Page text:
I recently posted Big data projects in Marketing are surprising. Constantly (Part 1) explaining that, from my experience, big data projects in Marketing were a do & learn approach. I was highlighting the importance of aligning stakeholders on a common definition of big data.
In part 2, I am still referring to the same project: Marketing campaign effectiveness in a bank.
This time, I am asking 2 fundamential questions:
How can marketers move from aspirations to operations?
Will we ever able of understanding customers’ behaviours?
The bank was achieving very low results from doing some kind of generic marketing campaigns. We believed that combining this unstructured data with other customer data would help the bank gain a greater insight.
“The question was where to focus?”, I said earlier in part 1. Our working sessions with stakeholders showed that the multitude of potential use cases brought a range of choices that were often confusing or even conflicting for marketers.
So, this raised a new one. An important one: “How can marketers move from aspirations to operations?” And, then, a second one: “How to select and prioritise the right use cases for business value?”
For example, we discussed in detail several use cases, such as customer insights, segmentation of the customer base, churn prediction, multi-channel interaction analysis, and next best action. We also talked sentiment analysis and social media analysis. Obviously, the use cases we would select had to be related to the data available internally. Purchasing external data for specific campaigns remained in scope however.
Such question requires to identify the most important burning issue that we wanted to solve and focus on business value. This would come both from data and from the use cases.
First, we focused on specific pain points and areas in order to understand which existing processes and solutions could be improved by combining structured and unstructured data. We leveraged those findings to identify specific business improvement opportunities. It required to measure the right thing and not everything. The outcomes were a long list of candidate use cases.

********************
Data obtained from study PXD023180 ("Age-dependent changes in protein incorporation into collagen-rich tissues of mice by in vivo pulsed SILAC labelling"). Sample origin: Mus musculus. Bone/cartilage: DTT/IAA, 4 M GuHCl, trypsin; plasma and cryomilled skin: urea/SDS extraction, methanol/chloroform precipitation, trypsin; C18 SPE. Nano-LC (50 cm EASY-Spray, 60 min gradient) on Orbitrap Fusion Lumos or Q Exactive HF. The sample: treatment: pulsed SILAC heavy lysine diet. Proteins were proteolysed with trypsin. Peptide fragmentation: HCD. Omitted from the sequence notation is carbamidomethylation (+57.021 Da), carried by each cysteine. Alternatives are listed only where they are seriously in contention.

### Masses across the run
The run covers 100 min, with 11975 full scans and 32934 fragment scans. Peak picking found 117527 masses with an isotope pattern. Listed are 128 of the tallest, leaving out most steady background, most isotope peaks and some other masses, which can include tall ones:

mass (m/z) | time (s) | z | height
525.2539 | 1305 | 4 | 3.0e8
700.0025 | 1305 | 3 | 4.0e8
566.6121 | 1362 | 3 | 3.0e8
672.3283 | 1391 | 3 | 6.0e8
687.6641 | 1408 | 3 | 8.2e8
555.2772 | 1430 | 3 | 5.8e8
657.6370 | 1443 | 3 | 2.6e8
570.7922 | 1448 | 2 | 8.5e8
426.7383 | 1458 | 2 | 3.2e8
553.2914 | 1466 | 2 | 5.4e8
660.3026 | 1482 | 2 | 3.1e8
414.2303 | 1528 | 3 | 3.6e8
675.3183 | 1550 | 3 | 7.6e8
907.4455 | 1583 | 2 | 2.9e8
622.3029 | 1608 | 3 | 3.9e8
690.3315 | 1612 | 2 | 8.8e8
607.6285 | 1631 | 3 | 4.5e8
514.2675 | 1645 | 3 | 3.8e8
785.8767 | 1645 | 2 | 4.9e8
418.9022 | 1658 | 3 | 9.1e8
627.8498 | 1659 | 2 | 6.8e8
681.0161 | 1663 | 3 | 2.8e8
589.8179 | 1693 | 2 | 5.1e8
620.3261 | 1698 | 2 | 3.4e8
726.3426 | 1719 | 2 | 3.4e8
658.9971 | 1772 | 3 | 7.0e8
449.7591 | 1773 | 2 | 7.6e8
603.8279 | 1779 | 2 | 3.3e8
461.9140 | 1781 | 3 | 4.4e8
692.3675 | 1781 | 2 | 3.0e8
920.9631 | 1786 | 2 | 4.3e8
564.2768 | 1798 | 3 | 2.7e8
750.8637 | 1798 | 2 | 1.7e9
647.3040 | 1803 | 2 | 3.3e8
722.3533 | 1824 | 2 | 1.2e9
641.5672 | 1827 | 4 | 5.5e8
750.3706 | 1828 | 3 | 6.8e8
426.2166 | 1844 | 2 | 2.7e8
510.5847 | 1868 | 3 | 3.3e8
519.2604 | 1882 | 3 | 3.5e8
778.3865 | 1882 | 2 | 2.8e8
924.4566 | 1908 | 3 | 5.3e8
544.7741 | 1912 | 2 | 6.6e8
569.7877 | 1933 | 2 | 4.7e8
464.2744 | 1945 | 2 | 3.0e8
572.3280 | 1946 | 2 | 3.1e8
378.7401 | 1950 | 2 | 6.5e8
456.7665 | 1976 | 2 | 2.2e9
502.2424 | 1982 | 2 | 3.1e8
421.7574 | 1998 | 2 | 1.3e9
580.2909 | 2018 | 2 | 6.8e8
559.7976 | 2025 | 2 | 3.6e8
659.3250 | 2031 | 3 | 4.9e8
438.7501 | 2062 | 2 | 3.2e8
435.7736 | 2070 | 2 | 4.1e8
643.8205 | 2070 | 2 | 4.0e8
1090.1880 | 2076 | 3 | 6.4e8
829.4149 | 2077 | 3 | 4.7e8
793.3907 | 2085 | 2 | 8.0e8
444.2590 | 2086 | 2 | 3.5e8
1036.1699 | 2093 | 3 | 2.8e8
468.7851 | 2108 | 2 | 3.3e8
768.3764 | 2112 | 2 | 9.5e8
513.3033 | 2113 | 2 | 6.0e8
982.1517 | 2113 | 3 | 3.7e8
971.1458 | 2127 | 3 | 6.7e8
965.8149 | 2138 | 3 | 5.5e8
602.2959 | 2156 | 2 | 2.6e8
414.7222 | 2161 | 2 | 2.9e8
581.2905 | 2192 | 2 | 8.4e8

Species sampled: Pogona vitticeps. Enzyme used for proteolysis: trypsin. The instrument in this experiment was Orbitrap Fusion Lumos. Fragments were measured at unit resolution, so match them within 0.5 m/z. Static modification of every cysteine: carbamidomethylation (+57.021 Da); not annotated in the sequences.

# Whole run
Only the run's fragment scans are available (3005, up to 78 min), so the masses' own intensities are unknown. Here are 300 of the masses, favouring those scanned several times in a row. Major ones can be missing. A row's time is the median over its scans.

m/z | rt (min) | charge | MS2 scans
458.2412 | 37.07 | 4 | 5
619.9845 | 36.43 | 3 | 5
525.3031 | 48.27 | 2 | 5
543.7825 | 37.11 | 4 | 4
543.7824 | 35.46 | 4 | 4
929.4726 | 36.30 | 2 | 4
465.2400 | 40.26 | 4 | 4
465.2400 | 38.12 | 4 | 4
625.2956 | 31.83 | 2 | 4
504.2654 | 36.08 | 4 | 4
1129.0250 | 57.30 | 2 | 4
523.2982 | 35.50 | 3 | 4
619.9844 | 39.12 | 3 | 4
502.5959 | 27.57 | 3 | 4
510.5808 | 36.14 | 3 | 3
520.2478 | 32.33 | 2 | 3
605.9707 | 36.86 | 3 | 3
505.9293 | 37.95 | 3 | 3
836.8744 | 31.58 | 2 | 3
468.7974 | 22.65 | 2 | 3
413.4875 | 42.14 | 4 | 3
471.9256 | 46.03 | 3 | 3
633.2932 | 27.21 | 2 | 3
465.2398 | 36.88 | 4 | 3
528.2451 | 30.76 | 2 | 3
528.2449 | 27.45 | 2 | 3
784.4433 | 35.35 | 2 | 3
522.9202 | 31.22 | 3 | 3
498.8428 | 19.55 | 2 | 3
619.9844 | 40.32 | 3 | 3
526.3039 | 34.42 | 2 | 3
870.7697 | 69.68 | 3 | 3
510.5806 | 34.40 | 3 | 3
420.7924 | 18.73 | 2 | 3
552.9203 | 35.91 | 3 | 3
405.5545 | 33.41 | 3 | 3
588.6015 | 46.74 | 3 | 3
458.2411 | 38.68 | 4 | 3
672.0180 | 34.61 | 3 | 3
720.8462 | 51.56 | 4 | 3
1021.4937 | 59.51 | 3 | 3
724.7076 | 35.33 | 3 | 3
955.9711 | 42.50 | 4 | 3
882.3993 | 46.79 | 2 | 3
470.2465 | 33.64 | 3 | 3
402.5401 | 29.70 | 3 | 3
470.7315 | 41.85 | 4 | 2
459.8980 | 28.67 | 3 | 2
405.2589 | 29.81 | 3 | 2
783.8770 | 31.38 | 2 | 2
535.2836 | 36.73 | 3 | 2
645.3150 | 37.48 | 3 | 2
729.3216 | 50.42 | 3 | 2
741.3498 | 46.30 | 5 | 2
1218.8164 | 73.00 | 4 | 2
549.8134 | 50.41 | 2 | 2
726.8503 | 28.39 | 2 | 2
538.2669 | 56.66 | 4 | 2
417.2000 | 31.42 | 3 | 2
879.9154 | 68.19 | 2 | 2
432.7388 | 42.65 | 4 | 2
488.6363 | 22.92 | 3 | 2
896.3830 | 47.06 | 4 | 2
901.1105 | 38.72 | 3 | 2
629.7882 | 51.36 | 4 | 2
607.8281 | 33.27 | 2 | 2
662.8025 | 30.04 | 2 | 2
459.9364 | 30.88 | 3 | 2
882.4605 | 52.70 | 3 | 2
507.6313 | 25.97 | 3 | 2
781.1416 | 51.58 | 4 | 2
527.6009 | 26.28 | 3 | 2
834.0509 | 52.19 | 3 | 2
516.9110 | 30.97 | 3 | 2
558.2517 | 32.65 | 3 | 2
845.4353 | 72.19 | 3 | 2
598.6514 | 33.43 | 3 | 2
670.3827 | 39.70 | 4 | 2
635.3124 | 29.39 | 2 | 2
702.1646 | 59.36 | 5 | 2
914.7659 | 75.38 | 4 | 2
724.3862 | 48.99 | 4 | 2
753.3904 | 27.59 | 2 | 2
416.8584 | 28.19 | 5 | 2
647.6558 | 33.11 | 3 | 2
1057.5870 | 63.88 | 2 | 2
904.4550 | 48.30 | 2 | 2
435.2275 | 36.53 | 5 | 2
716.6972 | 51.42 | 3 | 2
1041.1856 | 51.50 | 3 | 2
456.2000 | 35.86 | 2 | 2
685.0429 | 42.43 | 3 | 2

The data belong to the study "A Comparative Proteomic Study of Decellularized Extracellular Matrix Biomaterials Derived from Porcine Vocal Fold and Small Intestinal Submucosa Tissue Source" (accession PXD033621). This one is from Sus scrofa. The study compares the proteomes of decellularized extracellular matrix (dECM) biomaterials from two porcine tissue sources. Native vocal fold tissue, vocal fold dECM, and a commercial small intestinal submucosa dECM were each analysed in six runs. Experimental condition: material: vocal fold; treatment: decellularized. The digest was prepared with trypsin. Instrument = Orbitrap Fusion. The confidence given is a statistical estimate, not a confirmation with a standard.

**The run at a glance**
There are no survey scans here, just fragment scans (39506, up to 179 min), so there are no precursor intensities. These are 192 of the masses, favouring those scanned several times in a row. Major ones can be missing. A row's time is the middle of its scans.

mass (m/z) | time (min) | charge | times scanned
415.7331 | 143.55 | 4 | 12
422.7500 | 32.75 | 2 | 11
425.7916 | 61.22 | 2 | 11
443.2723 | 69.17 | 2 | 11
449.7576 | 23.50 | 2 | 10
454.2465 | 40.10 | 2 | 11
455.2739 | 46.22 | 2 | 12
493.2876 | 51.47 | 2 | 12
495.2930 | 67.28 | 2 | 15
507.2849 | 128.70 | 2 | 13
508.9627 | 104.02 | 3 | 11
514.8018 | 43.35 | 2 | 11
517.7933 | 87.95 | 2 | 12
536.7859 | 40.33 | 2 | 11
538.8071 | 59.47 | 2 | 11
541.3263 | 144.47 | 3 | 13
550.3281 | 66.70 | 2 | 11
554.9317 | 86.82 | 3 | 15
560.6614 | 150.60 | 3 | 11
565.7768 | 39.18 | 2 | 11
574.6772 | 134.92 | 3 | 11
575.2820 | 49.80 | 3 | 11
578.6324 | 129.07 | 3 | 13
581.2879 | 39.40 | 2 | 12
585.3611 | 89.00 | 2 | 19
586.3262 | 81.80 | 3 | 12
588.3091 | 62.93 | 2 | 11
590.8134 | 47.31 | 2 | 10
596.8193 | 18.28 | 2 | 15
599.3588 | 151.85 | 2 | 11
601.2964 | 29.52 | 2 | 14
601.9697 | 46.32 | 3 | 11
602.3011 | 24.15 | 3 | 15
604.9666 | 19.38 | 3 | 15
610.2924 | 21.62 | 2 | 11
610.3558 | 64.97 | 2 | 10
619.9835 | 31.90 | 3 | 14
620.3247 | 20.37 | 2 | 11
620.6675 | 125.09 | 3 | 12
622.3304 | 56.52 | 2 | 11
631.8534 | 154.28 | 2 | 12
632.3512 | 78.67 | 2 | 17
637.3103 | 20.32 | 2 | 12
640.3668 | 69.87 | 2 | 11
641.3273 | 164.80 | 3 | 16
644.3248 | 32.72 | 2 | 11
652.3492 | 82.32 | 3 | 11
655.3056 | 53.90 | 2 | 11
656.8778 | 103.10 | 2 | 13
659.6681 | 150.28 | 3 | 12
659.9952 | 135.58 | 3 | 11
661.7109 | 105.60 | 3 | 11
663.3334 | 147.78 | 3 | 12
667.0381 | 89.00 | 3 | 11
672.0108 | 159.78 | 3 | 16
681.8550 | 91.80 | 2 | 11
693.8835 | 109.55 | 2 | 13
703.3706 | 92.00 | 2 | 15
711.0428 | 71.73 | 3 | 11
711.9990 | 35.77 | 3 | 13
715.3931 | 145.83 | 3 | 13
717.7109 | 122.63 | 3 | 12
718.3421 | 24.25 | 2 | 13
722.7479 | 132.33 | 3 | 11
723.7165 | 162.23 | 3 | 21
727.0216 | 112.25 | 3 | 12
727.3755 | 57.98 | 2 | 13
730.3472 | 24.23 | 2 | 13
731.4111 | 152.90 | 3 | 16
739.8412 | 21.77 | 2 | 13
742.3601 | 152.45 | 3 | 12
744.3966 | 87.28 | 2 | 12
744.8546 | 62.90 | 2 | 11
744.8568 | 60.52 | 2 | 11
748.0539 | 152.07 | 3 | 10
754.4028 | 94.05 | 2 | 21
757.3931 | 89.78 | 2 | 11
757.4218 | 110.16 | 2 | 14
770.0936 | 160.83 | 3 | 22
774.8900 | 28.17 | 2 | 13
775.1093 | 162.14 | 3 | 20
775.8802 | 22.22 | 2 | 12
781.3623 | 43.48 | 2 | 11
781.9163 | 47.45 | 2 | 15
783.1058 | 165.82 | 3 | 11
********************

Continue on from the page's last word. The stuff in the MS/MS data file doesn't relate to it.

Next, we shortlisted and prioritised those use cases. For prioritsation, we decided to avoid the “nose-guessing” approach – too much un-professional in my view -, and be more thoughtful and structured. We established an evaluation framework against which all candidate use cases be assessed. This exercise was based on the data exploration we performed previously and the criteria and associated weights we had agreed for prioritizing use cases.
All use cases were weighted against criteria such as expected benefits, customer value, strategic value or the automation potential. We also looked at the technical complexity and ease of execution: expertise level required, the data formats and quality, the data source complexity, the complexity of a use case, or the data structure. It was interesting to see that use cases have different intensity. While a 360-view of the customer is very storage intensive, others like Next Best Action may be more compute intense.
We eventually wrote down a prioritized set of use cases. We wanted to select and solve the right problems that have most value to the bank.
In our case, it was marketing campaign effectiveness. Marketing wanted to understand new correlations and improve their campaign strategy. They wanted to better segment the customer base and identify the right customers for promotional campaigns. They also wished to quickly create and deliver service and product offers to the right channel, a kind of Next Best Action functionality. The solution would then analyse the campaign results, allowing marketers to fine-tune the existing campaigns or create new ones.